Yet, since the budgets of collectors and processors are separate, word rarely gets back to the collecting agencies about the impact their cheap scanners have on the budget of the processors. Hence the prominence of LPTA procurements, in which one agency writes a check that another agency has to cash.
LPTA and Biometrics Don’t Mix
The market for fingerprint readers has certainly changed in the last several years. Prices continue to fall and competition among providers is stiff. Nonetheless, this broader market dynamic alone is not enough to justify LPTA procurements for biometric equipment. The difference in quality is both measurable and significant enough to justify “best value” procurements, even for smaller purchases. Appendix F certification alone is not enough to ensure that a device captures quality images.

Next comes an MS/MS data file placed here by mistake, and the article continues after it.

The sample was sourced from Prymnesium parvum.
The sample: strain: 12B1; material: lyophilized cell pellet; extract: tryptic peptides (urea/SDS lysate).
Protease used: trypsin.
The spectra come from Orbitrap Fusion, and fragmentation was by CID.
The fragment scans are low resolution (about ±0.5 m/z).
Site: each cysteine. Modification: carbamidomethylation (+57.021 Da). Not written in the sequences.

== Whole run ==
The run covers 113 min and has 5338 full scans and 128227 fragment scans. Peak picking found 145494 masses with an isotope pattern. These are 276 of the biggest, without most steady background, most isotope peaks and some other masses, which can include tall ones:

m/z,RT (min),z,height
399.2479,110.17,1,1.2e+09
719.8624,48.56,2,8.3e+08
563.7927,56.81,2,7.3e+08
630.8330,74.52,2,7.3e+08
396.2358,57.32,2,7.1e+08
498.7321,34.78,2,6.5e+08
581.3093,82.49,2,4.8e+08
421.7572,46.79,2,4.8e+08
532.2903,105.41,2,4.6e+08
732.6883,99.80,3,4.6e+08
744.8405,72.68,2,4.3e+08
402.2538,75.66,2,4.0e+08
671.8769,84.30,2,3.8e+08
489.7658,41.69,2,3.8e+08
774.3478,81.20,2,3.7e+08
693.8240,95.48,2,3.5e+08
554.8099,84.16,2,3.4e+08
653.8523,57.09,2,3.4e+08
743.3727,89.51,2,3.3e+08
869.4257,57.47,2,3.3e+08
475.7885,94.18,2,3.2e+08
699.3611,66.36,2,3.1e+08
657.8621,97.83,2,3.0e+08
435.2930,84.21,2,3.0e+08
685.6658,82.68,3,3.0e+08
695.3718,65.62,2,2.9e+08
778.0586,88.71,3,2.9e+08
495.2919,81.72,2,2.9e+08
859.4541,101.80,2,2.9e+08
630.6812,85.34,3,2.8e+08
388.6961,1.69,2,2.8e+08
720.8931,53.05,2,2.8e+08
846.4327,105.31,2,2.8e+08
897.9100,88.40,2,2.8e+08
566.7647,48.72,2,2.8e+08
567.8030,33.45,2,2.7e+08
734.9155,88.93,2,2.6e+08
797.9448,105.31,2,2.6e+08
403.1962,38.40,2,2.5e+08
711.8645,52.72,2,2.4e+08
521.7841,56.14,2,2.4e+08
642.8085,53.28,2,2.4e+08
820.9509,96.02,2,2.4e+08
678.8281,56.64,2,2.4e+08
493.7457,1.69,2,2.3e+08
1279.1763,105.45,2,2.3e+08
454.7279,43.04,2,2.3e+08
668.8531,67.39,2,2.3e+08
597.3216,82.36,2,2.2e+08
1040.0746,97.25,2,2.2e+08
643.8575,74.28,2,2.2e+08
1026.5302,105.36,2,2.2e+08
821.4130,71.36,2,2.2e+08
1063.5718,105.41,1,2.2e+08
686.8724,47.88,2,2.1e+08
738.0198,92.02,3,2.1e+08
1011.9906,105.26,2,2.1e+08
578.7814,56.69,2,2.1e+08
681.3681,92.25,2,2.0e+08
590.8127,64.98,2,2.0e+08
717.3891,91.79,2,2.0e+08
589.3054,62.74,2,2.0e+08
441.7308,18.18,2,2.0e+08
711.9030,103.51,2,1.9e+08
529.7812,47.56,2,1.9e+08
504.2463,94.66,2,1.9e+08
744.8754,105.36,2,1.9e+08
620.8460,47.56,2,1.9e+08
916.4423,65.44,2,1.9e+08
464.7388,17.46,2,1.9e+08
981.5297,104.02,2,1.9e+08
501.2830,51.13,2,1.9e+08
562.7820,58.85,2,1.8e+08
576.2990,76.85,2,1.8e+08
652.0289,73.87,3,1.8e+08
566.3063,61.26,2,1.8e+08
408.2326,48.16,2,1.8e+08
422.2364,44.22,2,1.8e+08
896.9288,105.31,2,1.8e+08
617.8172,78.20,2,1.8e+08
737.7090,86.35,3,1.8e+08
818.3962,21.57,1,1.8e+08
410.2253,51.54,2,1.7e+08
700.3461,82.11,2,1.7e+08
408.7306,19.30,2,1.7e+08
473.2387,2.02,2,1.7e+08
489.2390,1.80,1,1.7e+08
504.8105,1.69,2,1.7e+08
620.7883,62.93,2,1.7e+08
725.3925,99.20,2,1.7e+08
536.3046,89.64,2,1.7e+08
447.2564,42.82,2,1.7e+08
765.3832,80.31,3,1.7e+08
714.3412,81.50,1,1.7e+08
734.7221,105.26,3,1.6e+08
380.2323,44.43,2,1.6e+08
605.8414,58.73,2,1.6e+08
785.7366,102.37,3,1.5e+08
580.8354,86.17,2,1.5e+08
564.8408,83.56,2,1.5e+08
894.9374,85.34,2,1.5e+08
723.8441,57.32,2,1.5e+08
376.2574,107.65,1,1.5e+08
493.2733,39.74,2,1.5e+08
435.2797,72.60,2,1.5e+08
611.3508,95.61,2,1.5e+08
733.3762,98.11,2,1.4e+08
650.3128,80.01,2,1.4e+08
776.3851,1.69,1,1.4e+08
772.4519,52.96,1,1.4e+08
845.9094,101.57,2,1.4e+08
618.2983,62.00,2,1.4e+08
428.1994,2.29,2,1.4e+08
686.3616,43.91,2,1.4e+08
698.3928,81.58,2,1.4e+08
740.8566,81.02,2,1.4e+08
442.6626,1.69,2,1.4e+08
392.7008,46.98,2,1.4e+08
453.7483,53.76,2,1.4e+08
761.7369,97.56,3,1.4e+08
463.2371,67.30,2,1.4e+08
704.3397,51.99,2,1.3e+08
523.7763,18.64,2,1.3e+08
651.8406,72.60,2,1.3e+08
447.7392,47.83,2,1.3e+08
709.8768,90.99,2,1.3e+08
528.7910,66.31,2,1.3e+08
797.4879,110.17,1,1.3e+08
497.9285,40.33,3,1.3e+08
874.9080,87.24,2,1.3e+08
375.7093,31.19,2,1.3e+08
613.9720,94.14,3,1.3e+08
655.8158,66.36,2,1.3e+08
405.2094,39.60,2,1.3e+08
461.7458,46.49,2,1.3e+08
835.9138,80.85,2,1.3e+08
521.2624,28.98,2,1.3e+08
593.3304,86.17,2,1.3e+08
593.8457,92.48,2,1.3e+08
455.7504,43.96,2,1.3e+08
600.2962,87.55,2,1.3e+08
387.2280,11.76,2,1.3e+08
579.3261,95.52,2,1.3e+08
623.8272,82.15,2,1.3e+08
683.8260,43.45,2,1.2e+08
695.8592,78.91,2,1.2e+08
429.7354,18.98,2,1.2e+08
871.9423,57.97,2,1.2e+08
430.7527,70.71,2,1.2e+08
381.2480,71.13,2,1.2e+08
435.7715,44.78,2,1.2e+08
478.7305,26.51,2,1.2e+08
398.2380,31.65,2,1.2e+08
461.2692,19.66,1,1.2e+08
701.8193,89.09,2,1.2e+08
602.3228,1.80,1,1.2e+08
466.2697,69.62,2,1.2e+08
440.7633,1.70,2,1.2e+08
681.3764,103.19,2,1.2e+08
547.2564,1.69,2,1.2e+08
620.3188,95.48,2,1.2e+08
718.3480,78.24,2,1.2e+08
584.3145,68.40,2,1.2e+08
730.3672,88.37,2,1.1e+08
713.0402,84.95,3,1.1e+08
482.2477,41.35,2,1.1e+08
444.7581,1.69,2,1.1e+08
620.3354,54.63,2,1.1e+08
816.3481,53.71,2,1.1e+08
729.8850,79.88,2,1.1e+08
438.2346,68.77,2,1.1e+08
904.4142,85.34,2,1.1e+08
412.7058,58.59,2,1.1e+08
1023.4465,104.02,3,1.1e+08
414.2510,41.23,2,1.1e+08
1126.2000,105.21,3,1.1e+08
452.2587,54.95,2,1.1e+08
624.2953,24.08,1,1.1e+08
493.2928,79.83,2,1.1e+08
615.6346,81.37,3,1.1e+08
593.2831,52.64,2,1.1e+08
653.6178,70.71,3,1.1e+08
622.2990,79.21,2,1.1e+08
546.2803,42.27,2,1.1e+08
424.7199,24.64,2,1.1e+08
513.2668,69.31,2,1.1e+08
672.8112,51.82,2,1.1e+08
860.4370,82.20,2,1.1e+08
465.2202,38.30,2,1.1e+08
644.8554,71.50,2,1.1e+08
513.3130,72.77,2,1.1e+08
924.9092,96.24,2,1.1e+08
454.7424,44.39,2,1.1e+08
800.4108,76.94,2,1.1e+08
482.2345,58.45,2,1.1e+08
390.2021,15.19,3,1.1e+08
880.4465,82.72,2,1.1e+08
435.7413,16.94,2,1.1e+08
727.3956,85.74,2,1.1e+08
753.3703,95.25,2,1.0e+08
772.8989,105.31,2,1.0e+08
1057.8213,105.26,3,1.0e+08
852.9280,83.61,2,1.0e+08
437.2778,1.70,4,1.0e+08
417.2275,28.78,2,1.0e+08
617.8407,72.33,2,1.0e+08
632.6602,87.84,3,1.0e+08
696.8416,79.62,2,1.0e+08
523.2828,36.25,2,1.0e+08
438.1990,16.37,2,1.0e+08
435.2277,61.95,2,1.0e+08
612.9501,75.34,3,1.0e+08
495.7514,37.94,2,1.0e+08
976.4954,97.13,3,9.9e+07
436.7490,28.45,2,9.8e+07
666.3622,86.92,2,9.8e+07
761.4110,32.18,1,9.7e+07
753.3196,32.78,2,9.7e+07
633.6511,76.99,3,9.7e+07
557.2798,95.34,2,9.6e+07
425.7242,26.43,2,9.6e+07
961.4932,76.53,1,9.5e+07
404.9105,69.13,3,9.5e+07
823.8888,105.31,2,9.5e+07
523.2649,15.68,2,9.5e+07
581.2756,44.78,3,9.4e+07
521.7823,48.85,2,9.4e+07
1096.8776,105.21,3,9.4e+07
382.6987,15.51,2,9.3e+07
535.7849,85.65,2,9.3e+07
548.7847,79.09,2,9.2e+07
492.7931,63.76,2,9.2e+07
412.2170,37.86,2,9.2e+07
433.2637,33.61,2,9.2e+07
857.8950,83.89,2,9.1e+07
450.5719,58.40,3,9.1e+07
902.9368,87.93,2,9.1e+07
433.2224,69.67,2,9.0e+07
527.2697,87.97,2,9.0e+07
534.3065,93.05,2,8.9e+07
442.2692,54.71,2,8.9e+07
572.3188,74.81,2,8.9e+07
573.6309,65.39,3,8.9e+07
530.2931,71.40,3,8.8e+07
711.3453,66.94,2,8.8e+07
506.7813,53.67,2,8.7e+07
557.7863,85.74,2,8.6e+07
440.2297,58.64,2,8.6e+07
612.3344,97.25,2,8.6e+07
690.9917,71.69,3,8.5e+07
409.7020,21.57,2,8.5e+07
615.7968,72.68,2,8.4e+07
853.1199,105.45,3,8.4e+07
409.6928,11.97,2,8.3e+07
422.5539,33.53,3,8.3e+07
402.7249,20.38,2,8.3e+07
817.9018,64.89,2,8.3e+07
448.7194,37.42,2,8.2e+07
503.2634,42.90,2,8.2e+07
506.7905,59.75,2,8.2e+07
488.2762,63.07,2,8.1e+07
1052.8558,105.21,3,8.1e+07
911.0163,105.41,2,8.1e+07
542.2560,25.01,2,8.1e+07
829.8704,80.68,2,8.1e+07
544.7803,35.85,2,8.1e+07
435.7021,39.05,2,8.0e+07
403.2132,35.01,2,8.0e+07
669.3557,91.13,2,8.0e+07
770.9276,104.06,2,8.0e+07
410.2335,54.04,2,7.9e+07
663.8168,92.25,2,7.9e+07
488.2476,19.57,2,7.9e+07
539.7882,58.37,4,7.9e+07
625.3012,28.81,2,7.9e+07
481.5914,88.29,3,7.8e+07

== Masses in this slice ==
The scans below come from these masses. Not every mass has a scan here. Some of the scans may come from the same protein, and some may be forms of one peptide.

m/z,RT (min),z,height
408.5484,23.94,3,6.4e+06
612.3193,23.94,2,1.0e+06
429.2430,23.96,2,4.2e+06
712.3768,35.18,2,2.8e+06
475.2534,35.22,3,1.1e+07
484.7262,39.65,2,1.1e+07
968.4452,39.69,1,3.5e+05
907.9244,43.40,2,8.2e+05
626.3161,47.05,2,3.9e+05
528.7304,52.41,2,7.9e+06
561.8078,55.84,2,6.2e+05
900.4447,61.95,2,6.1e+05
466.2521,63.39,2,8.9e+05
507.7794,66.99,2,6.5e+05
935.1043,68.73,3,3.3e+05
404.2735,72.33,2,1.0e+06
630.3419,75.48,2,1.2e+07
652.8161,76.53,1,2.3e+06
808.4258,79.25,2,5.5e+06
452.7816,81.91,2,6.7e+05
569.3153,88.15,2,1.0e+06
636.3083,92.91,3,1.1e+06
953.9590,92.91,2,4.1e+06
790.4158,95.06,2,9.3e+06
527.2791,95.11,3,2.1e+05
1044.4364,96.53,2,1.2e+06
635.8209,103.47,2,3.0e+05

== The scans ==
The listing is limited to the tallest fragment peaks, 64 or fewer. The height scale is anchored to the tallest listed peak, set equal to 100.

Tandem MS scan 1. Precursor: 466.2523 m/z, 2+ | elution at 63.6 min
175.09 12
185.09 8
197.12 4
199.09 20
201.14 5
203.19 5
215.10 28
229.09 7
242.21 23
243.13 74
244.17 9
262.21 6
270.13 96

LPTA has its place. For goods where the market is truly commoditized and the difference in quality is negligible or irrelevant, LPTA is probably the way to go. However, biometric equipment clearly does not fall into this category. The difference in quality is both measurable and significant in every use case, making LPTA inappropriate for any biometric procurement.